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Finally, we sometimes write PrT and ConT, when no canonical representation is given, to denote the predicates used when some specific representation is in mind. iii. If xuu 0 has u free, possibly v0 free, and no other variable free, and x satisfies PA C p u 0 “U is a sentence of L“, we x defines truth for some structure in the language I,. if, for a given language L , let Mod(dVo Mod(& 0 assert that +. is the conjunction of the following: a. v Sentences ~ i ~ , X(~VJ,YJ,~ ~ i ~ ( ,uo) t-t xf$; , u , ) ~ x ( ‘ $ ; ,vo) ) c.

Chqose N = u &ED M,. n The Arithmetised Completeness Theorem has other applications. For some of these cf. Smoryn'ski 1 9 7 3 A&B, Srnoryn'ski 1 9 7 7 , M c A t o o n 1 9 7 8 4 , and Srnoryn'ski 1982C. 7. POWERFUL ARITHMETISATIONS (THE 1970s 111) The Arithmetised Completeness Theorem is a fairly powerful tool. As we saw, it has many applications and it gives a variety of end extensions-- particularly, C -elementary ones. But it does not seem to yield fully elementary end extensions. , from it. the fully formalised Ramsey Theorem However, Ramsey's Theorem can be proven in PA and elementary end extensions exist.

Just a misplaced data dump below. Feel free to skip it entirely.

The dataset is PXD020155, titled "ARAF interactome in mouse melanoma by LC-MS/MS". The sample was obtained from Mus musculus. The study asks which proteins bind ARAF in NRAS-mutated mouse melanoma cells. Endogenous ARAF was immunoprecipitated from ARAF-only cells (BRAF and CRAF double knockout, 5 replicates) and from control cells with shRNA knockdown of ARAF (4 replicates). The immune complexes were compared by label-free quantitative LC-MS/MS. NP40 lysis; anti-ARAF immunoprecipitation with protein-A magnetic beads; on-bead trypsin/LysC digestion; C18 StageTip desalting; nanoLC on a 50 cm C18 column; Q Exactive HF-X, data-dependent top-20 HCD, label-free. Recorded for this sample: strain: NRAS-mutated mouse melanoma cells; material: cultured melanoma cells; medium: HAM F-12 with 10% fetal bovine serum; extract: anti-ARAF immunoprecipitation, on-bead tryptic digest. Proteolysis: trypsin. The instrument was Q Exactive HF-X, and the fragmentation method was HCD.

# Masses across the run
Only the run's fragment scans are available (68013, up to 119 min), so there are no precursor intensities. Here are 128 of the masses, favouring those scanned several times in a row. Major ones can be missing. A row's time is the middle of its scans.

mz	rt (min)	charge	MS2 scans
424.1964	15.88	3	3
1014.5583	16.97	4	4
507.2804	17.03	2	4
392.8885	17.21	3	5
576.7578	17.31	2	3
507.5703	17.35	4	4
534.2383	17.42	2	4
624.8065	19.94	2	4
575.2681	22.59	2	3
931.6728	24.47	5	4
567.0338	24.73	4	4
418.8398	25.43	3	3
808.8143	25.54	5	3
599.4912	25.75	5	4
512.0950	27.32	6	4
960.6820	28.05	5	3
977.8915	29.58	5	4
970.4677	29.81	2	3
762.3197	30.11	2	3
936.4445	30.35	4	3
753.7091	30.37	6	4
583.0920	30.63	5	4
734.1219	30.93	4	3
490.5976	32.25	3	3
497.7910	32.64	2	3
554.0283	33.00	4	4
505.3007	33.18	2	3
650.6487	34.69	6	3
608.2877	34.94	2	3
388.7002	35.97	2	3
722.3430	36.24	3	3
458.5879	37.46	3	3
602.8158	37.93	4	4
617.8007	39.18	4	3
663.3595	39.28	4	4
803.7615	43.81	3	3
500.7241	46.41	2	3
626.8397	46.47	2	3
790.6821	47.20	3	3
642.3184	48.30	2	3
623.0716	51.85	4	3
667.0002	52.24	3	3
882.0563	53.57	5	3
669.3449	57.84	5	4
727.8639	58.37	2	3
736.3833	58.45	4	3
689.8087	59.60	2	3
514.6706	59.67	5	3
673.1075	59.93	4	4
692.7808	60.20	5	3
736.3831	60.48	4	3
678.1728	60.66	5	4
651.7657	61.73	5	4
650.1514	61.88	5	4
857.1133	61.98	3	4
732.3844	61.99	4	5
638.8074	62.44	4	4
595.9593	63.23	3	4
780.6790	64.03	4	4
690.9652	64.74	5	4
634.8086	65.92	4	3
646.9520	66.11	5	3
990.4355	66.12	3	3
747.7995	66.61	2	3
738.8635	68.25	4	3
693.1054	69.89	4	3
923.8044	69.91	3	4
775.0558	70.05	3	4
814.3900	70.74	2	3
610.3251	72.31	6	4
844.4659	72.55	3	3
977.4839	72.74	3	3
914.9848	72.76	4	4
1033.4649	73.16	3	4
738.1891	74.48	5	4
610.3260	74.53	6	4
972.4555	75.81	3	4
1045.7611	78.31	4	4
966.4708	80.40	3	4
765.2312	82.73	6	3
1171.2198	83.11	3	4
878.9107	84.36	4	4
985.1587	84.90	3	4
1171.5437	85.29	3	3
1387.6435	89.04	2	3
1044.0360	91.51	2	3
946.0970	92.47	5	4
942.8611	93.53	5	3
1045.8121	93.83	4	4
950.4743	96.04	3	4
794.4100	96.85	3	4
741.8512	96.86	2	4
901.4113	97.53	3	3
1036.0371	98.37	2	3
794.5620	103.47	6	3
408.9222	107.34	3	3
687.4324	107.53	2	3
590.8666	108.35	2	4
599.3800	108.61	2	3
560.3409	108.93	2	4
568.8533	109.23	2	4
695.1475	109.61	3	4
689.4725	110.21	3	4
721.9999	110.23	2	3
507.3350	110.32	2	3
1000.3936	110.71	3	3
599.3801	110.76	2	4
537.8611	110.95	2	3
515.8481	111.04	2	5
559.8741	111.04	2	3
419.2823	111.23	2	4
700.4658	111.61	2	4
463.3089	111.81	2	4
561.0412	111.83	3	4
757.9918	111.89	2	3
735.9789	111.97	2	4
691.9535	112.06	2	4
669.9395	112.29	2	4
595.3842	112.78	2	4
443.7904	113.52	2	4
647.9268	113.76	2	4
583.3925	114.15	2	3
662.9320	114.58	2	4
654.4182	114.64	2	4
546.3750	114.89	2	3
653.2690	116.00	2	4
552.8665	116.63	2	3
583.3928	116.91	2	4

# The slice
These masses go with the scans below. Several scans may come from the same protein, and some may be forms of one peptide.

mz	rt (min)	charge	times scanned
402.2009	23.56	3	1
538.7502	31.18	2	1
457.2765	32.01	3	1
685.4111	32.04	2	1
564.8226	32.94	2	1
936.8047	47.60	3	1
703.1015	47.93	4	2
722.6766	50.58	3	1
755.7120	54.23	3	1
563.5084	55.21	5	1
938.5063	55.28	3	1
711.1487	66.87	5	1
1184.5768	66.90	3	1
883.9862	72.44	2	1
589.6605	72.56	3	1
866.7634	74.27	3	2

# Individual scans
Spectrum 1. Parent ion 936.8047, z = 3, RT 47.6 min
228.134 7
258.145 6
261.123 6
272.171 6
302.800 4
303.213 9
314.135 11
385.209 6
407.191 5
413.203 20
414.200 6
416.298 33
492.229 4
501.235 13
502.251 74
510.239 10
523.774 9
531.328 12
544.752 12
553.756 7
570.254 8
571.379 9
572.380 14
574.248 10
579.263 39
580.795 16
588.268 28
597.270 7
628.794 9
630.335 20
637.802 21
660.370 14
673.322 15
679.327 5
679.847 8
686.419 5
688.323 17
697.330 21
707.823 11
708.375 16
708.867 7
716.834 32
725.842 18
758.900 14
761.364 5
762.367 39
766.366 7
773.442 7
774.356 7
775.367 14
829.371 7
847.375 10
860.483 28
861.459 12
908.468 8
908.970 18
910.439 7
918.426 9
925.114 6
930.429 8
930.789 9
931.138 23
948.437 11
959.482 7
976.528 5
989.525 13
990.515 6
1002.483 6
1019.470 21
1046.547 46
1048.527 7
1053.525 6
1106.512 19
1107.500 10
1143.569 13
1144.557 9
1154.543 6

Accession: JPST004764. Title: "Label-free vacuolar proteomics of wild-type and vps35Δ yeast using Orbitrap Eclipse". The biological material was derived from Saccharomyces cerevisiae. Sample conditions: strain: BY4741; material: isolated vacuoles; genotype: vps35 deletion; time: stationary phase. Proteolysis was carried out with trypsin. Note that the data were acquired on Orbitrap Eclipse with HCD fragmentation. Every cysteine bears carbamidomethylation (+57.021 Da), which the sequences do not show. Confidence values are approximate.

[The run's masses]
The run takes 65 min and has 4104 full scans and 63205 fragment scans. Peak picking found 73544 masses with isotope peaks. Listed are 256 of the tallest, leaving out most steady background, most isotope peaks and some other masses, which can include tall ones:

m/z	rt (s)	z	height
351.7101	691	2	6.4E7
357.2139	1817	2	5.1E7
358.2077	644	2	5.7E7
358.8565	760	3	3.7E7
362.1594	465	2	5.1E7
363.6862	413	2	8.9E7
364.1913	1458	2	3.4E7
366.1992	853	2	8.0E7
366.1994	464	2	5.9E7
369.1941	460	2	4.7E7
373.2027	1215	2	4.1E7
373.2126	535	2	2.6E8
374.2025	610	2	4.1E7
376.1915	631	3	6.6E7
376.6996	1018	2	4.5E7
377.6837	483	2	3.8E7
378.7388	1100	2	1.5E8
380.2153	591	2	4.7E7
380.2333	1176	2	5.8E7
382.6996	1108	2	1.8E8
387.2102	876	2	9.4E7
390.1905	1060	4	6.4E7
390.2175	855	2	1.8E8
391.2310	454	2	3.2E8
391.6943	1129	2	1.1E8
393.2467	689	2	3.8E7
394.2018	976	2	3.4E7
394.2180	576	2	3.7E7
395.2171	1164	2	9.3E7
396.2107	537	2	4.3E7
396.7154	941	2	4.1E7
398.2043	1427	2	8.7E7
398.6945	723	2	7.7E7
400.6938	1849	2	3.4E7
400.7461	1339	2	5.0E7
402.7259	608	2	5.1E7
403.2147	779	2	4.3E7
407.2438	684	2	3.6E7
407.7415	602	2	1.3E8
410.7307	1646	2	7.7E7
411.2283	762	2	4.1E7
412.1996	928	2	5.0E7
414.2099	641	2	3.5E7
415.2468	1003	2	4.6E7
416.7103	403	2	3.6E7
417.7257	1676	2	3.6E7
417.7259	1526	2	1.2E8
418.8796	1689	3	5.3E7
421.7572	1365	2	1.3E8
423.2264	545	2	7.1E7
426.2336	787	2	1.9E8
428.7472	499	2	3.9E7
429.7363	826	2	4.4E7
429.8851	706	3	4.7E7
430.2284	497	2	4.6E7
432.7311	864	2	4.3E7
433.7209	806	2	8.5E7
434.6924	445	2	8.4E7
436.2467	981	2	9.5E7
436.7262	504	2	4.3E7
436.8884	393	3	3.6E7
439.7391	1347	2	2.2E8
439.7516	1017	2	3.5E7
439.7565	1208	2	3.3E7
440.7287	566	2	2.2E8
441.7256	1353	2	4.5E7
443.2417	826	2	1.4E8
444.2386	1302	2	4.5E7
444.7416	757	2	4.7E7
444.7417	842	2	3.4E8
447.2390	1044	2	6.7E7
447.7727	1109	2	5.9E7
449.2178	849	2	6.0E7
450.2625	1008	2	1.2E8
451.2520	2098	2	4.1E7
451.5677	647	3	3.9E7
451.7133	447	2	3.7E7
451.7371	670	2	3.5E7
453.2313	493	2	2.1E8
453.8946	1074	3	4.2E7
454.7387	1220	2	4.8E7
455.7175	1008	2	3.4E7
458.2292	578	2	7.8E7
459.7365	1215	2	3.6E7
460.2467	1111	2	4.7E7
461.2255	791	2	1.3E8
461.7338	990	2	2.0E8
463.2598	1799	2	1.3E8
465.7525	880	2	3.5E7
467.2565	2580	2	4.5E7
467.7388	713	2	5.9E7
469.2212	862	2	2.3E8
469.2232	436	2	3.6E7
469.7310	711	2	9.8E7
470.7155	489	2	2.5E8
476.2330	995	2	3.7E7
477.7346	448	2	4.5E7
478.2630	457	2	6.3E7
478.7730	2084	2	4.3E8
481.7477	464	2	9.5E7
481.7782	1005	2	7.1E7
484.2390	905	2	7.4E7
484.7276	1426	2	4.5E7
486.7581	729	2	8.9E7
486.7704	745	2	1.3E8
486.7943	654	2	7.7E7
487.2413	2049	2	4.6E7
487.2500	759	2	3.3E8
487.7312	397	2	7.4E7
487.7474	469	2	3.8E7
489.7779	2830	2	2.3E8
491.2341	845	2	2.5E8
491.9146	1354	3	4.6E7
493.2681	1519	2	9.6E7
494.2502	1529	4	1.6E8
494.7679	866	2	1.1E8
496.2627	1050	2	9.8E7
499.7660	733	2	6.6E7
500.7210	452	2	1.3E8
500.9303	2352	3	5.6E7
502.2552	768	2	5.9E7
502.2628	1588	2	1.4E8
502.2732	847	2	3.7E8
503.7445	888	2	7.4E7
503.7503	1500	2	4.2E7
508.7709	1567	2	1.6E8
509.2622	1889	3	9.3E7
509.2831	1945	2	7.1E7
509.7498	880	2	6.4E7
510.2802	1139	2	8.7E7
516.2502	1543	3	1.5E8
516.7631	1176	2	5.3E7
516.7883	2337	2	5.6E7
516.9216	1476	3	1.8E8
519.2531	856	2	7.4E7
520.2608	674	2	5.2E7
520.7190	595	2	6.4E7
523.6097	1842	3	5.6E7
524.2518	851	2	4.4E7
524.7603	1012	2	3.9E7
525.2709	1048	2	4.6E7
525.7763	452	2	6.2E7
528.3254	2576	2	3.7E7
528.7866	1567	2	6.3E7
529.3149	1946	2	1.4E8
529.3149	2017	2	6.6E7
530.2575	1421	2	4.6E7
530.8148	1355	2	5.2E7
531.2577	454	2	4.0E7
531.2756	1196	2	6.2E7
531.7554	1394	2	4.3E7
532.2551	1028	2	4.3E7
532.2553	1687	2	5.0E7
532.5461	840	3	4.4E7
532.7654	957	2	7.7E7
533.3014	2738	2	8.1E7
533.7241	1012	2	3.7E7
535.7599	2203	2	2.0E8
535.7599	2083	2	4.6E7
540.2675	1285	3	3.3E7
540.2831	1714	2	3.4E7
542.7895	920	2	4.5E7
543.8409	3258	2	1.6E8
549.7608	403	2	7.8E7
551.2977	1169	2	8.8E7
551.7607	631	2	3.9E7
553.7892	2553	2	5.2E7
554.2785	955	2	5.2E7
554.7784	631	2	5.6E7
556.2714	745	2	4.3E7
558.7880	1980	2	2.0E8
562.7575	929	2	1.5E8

I n proof theory (in the Orey Compactness Theorem-- cf. Fefemun 1960-- and in Smory6skC 1982C) this power is occasionally necessary; in model theory it-particularly the uniformity-- is generally not necessary. 9. Definition. Let M be a model of PA and N a structure for some primitive recursively encodable language L . We say that N is s t r o n g l y definable in M iff i. IN( = IM[ ii. e. there is a formula Tr(uo;ul,t)Z) and some b E /MI such that for all $u0... V n- 1 and a . =Go a iff M l=Tr(F;r$',(zo n-1 n- 1 ...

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